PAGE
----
CHESTERFIELD, Mo.—Claire McCaskill wants voters to know she had nothing to do with the gauntlet her Senate colleagues put Brett Kavanaugh through. She voted against his confirmation, she says, but only because of his views on dark money in politics. The senator insists she decided to oppose Kavanaugh before she even knew of the sexual assault allegations against him. She's "not one of those crazy Democrats."
Republicans say she is reinventing history and are determined to make sure she doesn't get away with it.
"McCaskill says she's not one of those ‘crazy Democrats,' but she votes with them all the time," said her Republican challenger Josh Hawley during his Monday rally with Sen. Lindsey Graham—the South Carolina Republican is crisscrossing the country to rally voters against senators he deems responsible for the Kavanaugh circus. McCaskill, despite her effort to stay out of the fight, still ended up with Graham's target on her back.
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This is a new role for Graham, who in the past has refrained from campaigning against sitting Senate colleagues like McCaskill. "I like Claire, but I love the country more," Graham explained to reporters after delivering a rousing speech attacking her. He said McCaskill's attempt to stay on the sidelines was just as "disturbing" for him to watch as the senators who led the fight against Kavanaugh.
"Claire was not there when she should have been there," Graham said. "The most disturbing thing to me was the deafening silence. It's not how you vote that bothers me as much as what you didn't do."
"This is a referendum on who you want to run this country—the rule of law attorney general or somebody that quietly sits on the sidelines while the mob gathers. If we don't win big they're going to get the wrong message."
"If we win here in Missouri, it will be pretty clear what happened," Graham said as the crowd roared. "If we win here, it will be the most visible signal that Kavanaugh did matter. If you want to pay them back, elect Josh Hawley."
Hawley pushed the same buttons as Graham, telling the crowd that McCaskill was with the Democrats "every step of the way" as they attempted to destroy Kavanaugh and has ignored their overwhelming support for President Donald Trump in 2016.
"All of this wasn't really about Brett Kavanaugh, it was about you," Hawley said. "It was about the fact that Claire McCaskill and her liberal allies have never accepted what you said in 2016. They have never accepted the outcome of the election, never accepted this president as legitimate."
Trump's approval rating sits at 54 percent in Missouri, according to a new Fox News poll that has the race between Hawley and McCaskill tied. The president's popularity was visible in Hawley's Monday crowd, which was littered with "Make America Great Again" hats.
Two women ready to fight for Trump's 2020 reelection—a fact evidenced by their matching hats with his 2020 "Keep America Great" slogan—said it was the first Hawley event they attended.
"We were already fired up, but that was huge," said Stacy, who lives outside of St. Louis. "We appreciate Lindsey Graham for what he did, and we were hoping to get an opportunity to thank him."
Graham said he didn't deserve any thanks for his actions during Kavanaugh's hearing, which made him a hero to many on the right.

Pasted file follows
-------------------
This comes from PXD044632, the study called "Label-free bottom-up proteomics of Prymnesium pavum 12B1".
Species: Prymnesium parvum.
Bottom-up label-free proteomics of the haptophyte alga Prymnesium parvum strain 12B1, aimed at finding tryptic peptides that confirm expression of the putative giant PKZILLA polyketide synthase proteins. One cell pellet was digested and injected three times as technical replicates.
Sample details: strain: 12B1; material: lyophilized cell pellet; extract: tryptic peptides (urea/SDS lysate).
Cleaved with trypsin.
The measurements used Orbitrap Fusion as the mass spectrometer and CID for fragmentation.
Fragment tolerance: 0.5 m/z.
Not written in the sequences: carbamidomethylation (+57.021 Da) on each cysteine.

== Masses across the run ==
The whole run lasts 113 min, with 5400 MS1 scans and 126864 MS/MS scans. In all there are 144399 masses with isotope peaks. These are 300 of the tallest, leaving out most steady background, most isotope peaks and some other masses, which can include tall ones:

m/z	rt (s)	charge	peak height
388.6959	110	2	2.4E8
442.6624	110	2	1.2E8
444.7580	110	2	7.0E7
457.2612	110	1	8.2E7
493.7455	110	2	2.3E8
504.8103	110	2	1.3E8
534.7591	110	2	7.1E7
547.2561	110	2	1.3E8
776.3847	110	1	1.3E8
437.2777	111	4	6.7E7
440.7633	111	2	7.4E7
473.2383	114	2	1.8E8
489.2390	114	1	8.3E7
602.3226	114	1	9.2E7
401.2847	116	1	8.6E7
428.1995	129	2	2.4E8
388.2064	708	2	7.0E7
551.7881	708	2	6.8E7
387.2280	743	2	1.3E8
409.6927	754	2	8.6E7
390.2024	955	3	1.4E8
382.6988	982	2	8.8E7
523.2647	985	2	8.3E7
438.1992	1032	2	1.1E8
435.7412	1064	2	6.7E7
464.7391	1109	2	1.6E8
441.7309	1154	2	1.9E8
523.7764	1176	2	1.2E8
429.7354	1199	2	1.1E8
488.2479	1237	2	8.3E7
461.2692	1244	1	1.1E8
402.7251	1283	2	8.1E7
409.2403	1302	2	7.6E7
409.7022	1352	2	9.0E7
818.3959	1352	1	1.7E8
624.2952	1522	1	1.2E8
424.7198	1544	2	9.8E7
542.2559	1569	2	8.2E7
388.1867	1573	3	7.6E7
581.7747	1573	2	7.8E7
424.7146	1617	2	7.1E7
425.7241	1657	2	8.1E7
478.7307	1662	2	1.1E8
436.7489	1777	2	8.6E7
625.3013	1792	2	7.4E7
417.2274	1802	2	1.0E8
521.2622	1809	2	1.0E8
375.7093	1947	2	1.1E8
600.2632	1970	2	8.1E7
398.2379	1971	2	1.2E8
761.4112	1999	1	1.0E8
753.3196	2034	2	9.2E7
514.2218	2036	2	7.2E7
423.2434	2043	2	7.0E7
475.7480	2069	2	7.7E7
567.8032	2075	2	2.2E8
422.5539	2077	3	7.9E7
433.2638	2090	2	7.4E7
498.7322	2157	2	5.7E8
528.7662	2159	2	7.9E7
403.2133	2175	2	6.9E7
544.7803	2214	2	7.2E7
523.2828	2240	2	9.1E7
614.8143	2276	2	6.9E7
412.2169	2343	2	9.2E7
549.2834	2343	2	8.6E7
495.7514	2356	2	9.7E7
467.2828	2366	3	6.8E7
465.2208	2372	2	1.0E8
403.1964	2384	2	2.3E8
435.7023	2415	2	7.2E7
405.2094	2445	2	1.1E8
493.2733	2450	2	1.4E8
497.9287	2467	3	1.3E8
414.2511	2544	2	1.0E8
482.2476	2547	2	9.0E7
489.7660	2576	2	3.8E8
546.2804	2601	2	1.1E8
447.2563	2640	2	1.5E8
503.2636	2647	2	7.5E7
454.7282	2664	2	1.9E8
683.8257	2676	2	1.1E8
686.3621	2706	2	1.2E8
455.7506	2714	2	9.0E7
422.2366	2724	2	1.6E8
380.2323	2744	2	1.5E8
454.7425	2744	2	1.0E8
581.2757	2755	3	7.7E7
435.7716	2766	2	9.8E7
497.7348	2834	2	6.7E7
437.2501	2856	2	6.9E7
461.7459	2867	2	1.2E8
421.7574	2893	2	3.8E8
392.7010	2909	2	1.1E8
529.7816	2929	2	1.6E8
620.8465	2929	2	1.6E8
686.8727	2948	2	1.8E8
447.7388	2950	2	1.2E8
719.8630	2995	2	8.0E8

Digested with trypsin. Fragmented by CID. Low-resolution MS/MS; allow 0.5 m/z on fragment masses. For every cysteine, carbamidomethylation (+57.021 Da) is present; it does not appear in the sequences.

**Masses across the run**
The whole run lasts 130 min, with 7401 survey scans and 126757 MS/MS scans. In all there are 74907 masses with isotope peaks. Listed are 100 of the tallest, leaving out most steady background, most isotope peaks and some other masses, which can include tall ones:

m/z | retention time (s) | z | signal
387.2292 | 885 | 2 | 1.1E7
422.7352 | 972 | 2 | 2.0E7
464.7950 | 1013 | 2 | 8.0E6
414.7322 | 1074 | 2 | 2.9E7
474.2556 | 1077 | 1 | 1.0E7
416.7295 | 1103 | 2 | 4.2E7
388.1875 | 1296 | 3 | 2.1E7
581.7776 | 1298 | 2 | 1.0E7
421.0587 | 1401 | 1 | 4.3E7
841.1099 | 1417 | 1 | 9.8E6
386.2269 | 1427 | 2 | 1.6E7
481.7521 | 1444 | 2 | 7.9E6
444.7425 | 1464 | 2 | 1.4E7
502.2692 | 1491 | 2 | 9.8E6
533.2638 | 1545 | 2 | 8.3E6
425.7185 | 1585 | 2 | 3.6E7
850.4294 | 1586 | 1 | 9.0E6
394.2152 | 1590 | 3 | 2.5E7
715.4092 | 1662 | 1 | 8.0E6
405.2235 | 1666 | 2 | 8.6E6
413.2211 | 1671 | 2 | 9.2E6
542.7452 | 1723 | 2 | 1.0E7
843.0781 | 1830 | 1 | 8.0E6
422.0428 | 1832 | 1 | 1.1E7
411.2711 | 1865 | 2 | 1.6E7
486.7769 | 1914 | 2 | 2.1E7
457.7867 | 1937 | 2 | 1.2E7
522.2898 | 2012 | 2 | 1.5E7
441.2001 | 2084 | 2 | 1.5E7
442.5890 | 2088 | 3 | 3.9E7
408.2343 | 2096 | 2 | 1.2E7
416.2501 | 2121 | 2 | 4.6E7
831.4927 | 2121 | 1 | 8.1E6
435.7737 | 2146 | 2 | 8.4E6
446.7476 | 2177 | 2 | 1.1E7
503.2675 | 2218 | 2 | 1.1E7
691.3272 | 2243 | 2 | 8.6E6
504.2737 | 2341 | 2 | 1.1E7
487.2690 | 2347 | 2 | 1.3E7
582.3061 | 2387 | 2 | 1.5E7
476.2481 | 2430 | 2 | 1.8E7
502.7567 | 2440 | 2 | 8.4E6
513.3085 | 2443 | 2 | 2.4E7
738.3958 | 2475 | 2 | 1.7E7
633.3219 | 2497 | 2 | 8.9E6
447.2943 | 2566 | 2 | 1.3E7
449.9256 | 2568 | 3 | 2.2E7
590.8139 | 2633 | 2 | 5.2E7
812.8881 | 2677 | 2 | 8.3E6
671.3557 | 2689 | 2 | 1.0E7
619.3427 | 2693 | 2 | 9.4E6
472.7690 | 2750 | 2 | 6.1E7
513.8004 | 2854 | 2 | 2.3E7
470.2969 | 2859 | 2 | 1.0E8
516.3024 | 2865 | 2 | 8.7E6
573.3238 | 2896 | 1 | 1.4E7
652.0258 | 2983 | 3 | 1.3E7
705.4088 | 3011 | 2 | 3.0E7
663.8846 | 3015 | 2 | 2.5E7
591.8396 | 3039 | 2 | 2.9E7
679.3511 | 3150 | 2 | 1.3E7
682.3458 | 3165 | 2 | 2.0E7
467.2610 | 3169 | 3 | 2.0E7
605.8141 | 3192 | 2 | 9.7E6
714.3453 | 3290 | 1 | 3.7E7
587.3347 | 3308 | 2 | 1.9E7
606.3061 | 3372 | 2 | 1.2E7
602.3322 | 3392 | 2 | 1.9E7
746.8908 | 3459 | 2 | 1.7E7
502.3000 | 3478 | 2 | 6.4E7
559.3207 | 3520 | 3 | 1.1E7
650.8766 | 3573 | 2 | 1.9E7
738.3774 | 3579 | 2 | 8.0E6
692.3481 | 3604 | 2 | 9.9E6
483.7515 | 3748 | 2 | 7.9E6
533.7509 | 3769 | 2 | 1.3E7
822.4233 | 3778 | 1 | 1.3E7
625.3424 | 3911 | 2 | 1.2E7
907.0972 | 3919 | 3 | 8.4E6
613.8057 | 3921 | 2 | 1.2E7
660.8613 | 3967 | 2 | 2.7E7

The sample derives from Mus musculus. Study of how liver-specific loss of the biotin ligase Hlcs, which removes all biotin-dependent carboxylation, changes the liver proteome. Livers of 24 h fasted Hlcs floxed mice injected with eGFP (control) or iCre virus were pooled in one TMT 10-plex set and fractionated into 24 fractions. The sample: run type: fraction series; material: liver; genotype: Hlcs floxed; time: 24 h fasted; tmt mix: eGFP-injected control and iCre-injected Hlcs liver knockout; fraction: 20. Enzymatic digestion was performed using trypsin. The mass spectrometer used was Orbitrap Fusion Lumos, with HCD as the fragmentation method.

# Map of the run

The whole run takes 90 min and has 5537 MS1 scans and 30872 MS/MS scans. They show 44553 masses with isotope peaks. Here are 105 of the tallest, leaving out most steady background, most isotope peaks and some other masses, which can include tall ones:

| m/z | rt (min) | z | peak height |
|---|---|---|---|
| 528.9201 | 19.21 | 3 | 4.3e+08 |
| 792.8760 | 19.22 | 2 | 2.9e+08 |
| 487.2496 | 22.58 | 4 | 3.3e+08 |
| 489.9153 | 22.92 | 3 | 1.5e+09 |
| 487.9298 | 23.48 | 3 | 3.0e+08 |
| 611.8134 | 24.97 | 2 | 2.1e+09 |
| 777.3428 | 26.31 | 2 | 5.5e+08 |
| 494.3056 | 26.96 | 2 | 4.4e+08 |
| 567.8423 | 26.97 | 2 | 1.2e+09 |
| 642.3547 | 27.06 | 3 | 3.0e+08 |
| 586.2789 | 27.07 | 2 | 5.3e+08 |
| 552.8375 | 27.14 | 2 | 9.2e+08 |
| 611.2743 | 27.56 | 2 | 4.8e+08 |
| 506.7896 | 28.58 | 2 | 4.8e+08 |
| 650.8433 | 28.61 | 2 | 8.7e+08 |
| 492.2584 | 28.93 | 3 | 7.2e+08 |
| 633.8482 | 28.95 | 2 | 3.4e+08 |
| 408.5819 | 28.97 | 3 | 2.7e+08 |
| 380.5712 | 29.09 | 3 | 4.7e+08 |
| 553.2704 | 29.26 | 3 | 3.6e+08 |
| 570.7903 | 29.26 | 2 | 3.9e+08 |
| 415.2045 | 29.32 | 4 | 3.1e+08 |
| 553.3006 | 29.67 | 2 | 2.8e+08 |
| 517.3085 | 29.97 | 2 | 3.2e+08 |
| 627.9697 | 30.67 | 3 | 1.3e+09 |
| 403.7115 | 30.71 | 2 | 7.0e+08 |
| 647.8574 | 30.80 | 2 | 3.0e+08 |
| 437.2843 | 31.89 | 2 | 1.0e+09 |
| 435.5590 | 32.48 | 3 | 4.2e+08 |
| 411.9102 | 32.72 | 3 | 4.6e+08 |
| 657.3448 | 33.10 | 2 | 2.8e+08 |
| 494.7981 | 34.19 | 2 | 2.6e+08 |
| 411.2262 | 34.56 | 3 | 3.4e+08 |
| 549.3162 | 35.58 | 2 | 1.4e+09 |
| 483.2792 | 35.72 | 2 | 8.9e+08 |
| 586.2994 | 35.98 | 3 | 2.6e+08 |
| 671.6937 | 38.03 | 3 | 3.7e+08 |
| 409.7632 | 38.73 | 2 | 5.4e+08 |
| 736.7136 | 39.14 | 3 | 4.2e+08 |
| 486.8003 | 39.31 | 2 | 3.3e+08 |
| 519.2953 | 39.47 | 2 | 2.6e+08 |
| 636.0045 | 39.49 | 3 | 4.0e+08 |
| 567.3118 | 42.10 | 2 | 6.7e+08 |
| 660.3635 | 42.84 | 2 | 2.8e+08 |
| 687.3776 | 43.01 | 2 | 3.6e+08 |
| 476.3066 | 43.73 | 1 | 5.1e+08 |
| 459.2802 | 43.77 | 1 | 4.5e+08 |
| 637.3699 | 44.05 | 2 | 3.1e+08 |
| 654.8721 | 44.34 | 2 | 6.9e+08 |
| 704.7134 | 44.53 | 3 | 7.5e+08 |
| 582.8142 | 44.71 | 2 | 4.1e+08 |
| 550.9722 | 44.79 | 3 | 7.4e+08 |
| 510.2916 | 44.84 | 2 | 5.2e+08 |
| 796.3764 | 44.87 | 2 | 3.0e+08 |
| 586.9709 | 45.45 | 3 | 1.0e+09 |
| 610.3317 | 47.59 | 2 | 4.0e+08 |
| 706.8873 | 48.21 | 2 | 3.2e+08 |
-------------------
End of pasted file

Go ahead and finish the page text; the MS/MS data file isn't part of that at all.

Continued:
"If you're here to say thank you to me, I appreciate it, but you shouldn't thank me," he said during his speech. "If I had not done what I did, I would have disappointed you. I'm not going to sit on the sideline and watch our people be destroyed."
Hawley has kept the pressure on McCaskill for Kavanaugh, even as the news cycle shifts away from it. On Wednesday he held a press call to push back against her false claim that her decision to oppose Kavanaugh came before she knew of the sexual assault allegations against him. He said she was "outright lying about her position on Kavanaugh," pointing to a public statement during one of their debates that she hadn't made up her mind on Kavanaugh that came days after the allegations became public.
McCaskill meanwhile has been hitting a series of small towns in deep red areas of the state where she's hoping her intense focus on health care, the only issue she consistently focuses on, will be able to peel away enough voters to give her a chance in the state Trump won by 19 points.
McCaskill's strategy of keeping away from hot button issues on the trail frustrates some of her supporters.
"I wish she'd talk about national politics more," said Tom Whiteside, a retired prison worker who went to see her in Cape Girardeau and forced her to take a position on birthright citizenship after she was done talking. Whiteside is voting for McCaskill because she disagrees with Trump, but he was angry to hear her talk so much about how she'd like to work with the president.
"She has my vote because she disagrees with Trump, and I can't stand Trump," Whiteside said, adding that he understands what she's doing. "She wants to say what they want to hear."
The strategy has similarly frustrated urban voters who are concerned she's not doing enough in St. Louis and Kansas City, according to a Politico report.
When McCaskill is forced to take a stand on the political issues of the day, she often distances herself from the party. She says, for example, that she's in complete agreement with Trump on bolstering the southern border as the "caravan" approaches.
Graham said on Monday he doesn't think it will be enough to save her in the current partisan environment.
"If you're a Republican, and you're not energized by Kavanaugh and the caravan, you're legally dead," he said.
Trump is hoping to bolster that energy. He will be in the state on Thursday and again on election eve for his final rally of the midterm elections.